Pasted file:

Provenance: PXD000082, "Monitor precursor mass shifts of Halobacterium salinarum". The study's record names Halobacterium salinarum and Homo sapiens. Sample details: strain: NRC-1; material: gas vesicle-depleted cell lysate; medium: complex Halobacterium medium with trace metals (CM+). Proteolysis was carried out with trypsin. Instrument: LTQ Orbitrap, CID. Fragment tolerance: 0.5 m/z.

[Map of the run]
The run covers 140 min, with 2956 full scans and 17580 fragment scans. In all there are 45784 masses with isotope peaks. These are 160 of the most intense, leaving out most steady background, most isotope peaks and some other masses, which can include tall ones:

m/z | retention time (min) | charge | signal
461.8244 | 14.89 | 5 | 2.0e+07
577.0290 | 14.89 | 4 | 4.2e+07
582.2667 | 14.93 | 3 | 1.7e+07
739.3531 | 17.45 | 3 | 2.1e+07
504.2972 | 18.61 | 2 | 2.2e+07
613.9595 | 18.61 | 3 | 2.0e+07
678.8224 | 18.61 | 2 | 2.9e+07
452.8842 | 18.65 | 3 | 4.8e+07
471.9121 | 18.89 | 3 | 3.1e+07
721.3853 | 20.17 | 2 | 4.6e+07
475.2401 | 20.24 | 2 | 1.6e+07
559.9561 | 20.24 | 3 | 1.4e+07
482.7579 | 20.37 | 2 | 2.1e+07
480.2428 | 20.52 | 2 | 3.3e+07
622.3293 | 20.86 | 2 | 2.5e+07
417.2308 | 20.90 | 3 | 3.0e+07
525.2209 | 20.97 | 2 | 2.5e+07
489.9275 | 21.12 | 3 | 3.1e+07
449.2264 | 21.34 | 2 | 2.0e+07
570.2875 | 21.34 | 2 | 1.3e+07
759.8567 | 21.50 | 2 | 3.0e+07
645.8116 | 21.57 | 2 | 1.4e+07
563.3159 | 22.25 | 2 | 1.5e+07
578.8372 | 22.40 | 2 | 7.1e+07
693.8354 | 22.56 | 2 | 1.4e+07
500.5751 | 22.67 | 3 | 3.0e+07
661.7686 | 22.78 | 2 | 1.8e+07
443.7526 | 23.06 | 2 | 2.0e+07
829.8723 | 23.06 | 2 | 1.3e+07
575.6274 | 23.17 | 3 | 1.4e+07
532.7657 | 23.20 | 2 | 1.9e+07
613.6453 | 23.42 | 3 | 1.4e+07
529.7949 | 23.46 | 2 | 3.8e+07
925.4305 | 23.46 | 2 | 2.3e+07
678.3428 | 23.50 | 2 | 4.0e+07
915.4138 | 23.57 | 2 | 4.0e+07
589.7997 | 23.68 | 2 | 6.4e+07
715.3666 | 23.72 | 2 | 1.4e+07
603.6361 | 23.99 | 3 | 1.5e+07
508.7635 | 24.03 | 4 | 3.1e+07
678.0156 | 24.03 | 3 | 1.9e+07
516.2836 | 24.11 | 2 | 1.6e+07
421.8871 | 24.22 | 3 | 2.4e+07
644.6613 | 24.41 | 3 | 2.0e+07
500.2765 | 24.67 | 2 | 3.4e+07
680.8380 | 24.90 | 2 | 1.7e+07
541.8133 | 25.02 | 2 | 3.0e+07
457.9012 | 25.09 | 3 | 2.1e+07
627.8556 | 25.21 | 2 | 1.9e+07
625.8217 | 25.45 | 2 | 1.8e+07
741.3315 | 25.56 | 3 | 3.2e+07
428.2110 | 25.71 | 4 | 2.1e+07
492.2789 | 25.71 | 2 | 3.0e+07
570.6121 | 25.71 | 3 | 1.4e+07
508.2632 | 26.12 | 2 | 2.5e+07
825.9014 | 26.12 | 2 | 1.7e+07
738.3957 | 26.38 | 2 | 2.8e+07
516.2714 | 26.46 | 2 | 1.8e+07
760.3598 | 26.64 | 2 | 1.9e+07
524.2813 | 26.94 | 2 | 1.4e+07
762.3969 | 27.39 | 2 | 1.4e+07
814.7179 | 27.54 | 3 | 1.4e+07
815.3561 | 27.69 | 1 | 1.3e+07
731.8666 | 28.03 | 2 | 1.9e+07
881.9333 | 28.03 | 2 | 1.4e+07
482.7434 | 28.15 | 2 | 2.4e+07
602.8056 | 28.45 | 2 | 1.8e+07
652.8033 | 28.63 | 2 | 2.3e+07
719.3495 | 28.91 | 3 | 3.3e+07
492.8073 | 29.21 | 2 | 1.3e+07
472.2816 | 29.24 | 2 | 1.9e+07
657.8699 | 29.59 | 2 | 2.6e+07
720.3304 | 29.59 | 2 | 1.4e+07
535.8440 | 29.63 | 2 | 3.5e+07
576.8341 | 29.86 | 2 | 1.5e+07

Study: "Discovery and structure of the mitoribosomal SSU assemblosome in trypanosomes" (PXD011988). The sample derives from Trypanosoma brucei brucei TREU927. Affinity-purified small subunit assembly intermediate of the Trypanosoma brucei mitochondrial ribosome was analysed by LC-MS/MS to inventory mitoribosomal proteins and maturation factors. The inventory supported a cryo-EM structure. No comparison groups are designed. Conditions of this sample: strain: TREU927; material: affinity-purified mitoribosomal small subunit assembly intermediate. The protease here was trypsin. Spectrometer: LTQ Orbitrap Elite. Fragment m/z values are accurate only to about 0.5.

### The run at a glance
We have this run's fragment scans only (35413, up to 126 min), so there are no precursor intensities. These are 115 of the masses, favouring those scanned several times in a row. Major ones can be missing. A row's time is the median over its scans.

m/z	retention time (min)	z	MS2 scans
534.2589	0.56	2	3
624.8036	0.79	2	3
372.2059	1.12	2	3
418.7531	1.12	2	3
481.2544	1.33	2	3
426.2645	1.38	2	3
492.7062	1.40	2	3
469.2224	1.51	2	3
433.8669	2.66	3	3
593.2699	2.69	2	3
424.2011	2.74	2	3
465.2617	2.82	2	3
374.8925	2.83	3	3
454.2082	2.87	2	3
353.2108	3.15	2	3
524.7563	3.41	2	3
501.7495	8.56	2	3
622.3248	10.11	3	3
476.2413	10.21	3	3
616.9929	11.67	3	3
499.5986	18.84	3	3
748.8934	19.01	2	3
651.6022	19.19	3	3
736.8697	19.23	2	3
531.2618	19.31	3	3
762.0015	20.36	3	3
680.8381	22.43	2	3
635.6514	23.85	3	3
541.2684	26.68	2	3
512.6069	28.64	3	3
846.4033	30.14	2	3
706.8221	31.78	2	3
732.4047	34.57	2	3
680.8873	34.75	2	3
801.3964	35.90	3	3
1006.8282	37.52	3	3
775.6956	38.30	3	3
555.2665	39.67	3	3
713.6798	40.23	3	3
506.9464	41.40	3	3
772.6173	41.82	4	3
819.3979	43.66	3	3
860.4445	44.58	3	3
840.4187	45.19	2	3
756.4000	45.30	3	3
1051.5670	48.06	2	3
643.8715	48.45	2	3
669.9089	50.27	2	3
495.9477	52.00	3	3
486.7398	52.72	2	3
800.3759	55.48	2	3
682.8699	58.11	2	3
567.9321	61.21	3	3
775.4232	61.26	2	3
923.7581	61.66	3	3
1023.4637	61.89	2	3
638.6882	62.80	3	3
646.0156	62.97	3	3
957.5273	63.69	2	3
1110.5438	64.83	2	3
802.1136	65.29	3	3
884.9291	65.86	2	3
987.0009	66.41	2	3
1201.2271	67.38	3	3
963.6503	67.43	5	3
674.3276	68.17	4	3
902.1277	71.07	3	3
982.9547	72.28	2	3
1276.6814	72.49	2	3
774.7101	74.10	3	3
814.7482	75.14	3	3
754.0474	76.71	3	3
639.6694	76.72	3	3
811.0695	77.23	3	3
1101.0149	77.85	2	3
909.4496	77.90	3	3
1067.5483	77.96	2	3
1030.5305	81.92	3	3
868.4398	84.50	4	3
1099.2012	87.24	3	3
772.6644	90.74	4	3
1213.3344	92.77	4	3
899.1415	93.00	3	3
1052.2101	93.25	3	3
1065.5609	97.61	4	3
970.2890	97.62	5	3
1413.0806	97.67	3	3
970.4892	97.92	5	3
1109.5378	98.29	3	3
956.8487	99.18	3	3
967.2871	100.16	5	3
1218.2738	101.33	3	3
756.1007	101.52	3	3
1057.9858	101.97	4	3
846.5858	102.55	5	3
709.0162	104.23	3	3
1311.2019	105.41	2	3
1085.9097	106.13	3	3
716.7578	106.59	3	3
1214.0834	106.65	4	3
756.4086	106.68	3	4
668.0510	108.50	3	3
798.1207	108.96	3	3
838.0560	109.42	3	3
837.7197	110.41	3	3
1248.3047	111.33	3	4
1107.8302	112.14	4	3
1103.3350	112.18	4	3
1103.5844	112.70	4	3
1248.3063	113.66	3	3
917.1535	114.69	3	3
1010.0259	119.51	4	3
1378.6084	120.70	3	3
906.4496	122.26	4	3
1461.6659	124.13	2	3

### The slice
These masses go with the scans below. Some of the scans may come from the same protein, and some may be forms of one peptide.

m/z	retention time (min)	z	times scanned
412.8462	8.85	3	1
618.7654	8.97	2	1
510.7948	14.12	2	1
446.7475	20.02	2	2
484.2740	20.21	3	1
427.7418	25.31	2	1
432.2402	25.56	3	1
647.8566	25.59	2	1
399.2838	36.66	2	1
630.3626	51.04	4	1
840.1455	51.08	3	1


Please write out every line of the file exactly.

Provenance: PXD000082, "Monitor precursor mass shifts of Halobacterium salinarum". The study's record names Halobacterium salinarum and Homo sapiens. Sample details: strain: NRC-1; material: gas vesicle-depleted cell lysate; medium: complex Halobacterium medium with trace metals (CM+). Proteolysis was carried out with trypsin. Instrument: LTQ Orbitrap, CID. Fragment tolerance: 0.5 m/z.

[Map of the run]
The run covers 140 min, with 2956 full scans and 17580 fragment scans. In all there are 45784 masses with isotope peaks. These are 160 of the most intense, leaving out most steady background, most isotope peaks and some other masses, which can include tall ones:

m/z | retention time (min) | charge | signal
461.8244 | 14.89 | 5 | 2.0e+07
577.0290 | 14.89 | 4 | 4.2e+07
582.2667 | 14.93 | 3 | 1.7e+07
739.3531 | 17.45 | 3 | 2.1e+07
504.2972 | 18.61 | 2 | 2.2e+07
613.9595 | 18.61 | 3 | 2.0e+07
678.8224 | 18.61 | 2 | 2.9e+07
452.8842 | 18.65 | 3 | 4.8e+07
471.9121 | 18.89 | 3 | 3.1e+07
721.3853 | 20.17 | 2 | 4.6e+07
475.2401 | 20.24 | 2 | 1.6e+07
559.9561 | 20.24 | 3 | 1.4e+07
482.7579 | 20.37 | 2 | 2.1e+07
480.2428 | 20.52 | 2 | 3.3e+07
622.3293 | 20.86 | 2 | 2.5e+07
417.2308 | 20.90 | 3 | 3.0e+07
525.2209 | 20.97 | 2 | 2.5e+07
489.9275 | 21.12 | 3 | 3.1e+07
449.2264 | 21.34 | 2 | 2.0e+07
570.2875 | 21.34 | 2 | 1.3e+07
759.8567 | 21.50 | 2 | 3.0e+07
645.8116 | 21.57 | 2 | 1.4e+07
563.3159 | 22.25 | 2 | 1.5e+07
578.8372 | 22.40 | 2 | 7.1e+07
693.8354 | 22.56 | 2 | 1.4e+07
500.5751 | 22.67 | 3 | 3.0e+07
661.7686 | 22.78 | 2 | 1.8e+07
443.7526 | 23.06 | 2 | 2.0e+07
829.8723 | 23.06 | 2 | 1.3e+07
575.6274 | 23.17 | 3 | 1.4e+07
532.7657 | 23.20 | 2 | 1.9e+07
613.6453 | 23.42 | 3 | 1.4e+07
529.7949 | 23.46 | 2 | 3.8e+07
925.4305 | 23.46 | 2 | 2.3e+07
678.3428 | 23.50 | 2 | 4.0e+07
915.4138 | 23.57 | 2 | 4.0e+07
589.7997 | 23.68 | 2 | 6.4e+07
715.3666 | 23.72 | 2 | 1.4e+07
603.6361 | 23.99 | 3 | 1.5e+07
508.7635 | 24.03 | 4 | 3.1e+07
678.0156 | 24.03 | 3 | 1.9e+07
516.2836 | 24.11 | 2 | 1.6e+07
421.8871 | 24.22 | 3 | 2.4e+07
644.6613 | 24.41 | 3 | 2.0e+07
500.2765 | 24.67 | 2 | 3.4e+07
680.8380 | 24.90 | 2 | 1.7e+07
541.8133 | 25.02 | 2 | 3.0e+07
457.9012 | 25.09 | 3 | 2.1e+07
627.8556 | 25.21 | 2 | 1.9e+07
625.8217 | 25.45 | 2 | 1.8e+07
741.3315 | 25.56 | 3 | 3.2e+07
428.2110 | 25.71 | 4 | 2.1e+07
492.2789 | 25.71 | 2 | 3.0e+07
570.6121 | 25.71 | 3 | 1.4e+07
508.2632 | 26.12 | 2 | 2.5e+07
825.9014 | 26.12 | 2 | 1.7e+07
738.3957 | 26.38 | 2 | 2.8e+07
516.2714 | 26.46 | 2 | 1.8e+07
760.3598 | 26.64 | 2 | 1.9e+07
524.2813 | 26.94 | 2 | 1.4e+07
762.3969 | 27.39 | 2 | 1.4e+07
814.7179 | 27.54 | 3 | 1.4e+07
815.3561 | 27.69 | 1 | 1.3e+07
731.8666 | 28.03 | 2 | 1.9e+07
881.9333 | 28.03 | 2 | 1.4e+07
482.7434 | 28.15 | 2 | 2.4e+07
602.8056 | 28.45 | 2 | 1.8e+07
652.8033 | 28.63 | 2 | 2.3e+07
719.3495 | 28.91 | 3 | 3.3e+07
492.8073 | 29.21 | 2 | 1.3e+07
472.2816 | 29.24 | 2 | 1.9e+07
657.8699 | 29.59 | 2 | 2.6e+07
720.3304 | 29.59 | 2 | 1.4e+07
535.8440 | 29.63 | 2 | 3.5e+07
576.8341 | 29.86 | 2 | 1.5e+07

Study: "Discovery and structure of the mitoribosomal SSU assemblosome in trypanosomes" (PXD011988). The sample derives from Trypanosoma brucei brucei TREU927. Affinity-purified small subunit assembly intermediate of the Trypanosoma brucei mitochondrial ribosome was analysed by LC-MS/MS to inventory mitoribosomal proteins and maturation factors. The inventory supported a cryo-EM structure. No comparison groups are designed. Conditions of this sample: strain: TREU927; material: affinity-purified mitoribosomal small subunit assembly intermediate. The protease here was trypsin. Spectrometer: LTQ Orbitrap Elite. Fragment m/z values are accurate only to about 0.5.

### The run at a glance
We have this run's fragment scans only (35413, up to 126 min), so there are no precursor intensities. These are 115 of the masses, favouring those scanned several times in a row. Major ones can be missing. A row's time is the median over its scans.

m/z	retention time (min)	z	MS2 scans
534.2589	0.56	2	3
624.8036	0.79	2	3
372.2059	1.12	2	3
418.7531	1.12	2	3
481.2544	1.33	2	3
426.2645	1.38	2	3
492.7062	1.40	2	3
469.2224	1.51	2	3
433.8669	2.66	3	3
593.2699	2.69	2	3
424.2011	2.74	2	3
465.2617	2.82	2	3
374.8925	2.83	3	3
454.2082	2.87	2	3
353.2108	3.15	2	3
524.7563	3.41	2	3
501.7495	8.56	2	3
622.3248	10.11	3	3
476.2413	10.21	3	3
616.9929	11.67	3	3
499.5986	18.84	3	3
748.8934	19.01	2	3
651.6022	19.19	3	3
736.8697	19.23	2	3
531.2618	19.31	3	3
762.0015	20.36	3	3
680.8381	22.43	2	3
635.6514	23.85	3	3
541.2684	26.68	2	3
512.6069	28.64	3	3
846.4033	30.14	2	3
706.8221	31.78	2	3
732.4047	34.57	2	3
680.8873	34.75	2	3
801.3964	35.90	3	3
1006.8282	37.52	3	3
775.6956	38.30	3	3
555.2665	39.67	3	3
713.6798	40.23	3	3
506.9464	41.40	3	3
772.6173	41.82	4	3
819.3979	43.66	3	3
860.4445	44.58	3	3
840.4187	45.19	2	3
756.4000	45.30	3	3
1051.5670	48.06	2	3
643.8715	48.45	2	3
669.9089	50.27	2	3
495.9477	52.00	3	3
486.7398	52.72	2	3
800.3759	55.48	2	3
682.8699	58.11	2	3
567.9321	61.21	3	3
775.4232	61.26	2	3
923.7581	61.66	3	3
1023.4637	61.89	2	3
638.6882	62.80	3	3
646.0156	62.97	3	3
957.5273	63.69	2	3
1110.5438	64.83	2	3
802.1136	65.29	3	3
884.9291	65.86	2	3
987.0009	66.41	2	3
1201.2271	67.38	3	3
963.6503	67.43	5	3
674.3276	68.17	4	3
902.1277	71.07	3	3
982.9547	72.28	2	3
1276.6814	72.49	2	3
774.7101	74.10	3	3
814.7482	75.14	3	3
754.0474	76.71	3	3
639.6694	76.72	3	3
811.0695	77.23	3	3
1101.0149	77.85	2	3
909.4496	77.90	3	3
1067.5483	77.96	2	3
1030.5305	81.92	3	3
868.4398	84.50	4	3
1099.2012	87.24	3	3
772.6644	90.74	4	3
1213.3344	92.77	4	3
899.1415	93.00	3	3
1052.2101	93.25	3	3
1065.5609	97.61	4	3
970.2890	97.62	5	3
1413.0806	97.67	3	3
970.4892	97.92	5	3
1109.5378	98.29	3	3
956.8487	99.18	3	3
967.2871	100.16	5	3
1218.2738	101.33	3	3
756.1007	101.52	3	3
1057.9858	101.97	4	3
846.5858	102.55	5	3
709.0162	104.23	3	3
1311.2019	105.41	2	3
1085.9097	106.13	3	3
716.7578	106.59	3	3
1214.0834	106.65	4	3
756.4086	106.68	3	4
668.0510	108.50	3	3
798.1207	108.96	3	3
838.0560	109.42	3	3
837.7197	110.41	3	3
1248.3047	111.33	3	4
1107.8302	112.14	4	3
1103.3350	112.18	4	3
1103.5844	112.70	4	3
1248.3063	113.66	3	3
917.1535	114.69	3	3
1010.0259	119.51	4	3
1378.6084	120.70	3	3
906.4496	122.26	4	3
1461.6659	124.13	2	3

### The slice
These masses go with the scans below. Some of the scans may come from the same protein, and some may be forms of one peptide.

m/z	retention time (min)	z	times scanned
412.8462	8.85	3	1
618.7654	8.97	2	1
510.7948	14.12	2	1
446.7475	20.02	2	2
484.2740	20.21	3	1
427.7418	25.31	2	1
432.2402	25.56	3	1
647.8566	25.59	2	1
399.2838	36.66	2	1
630.3626	51.04	4	1
840.1455	51.08	3	1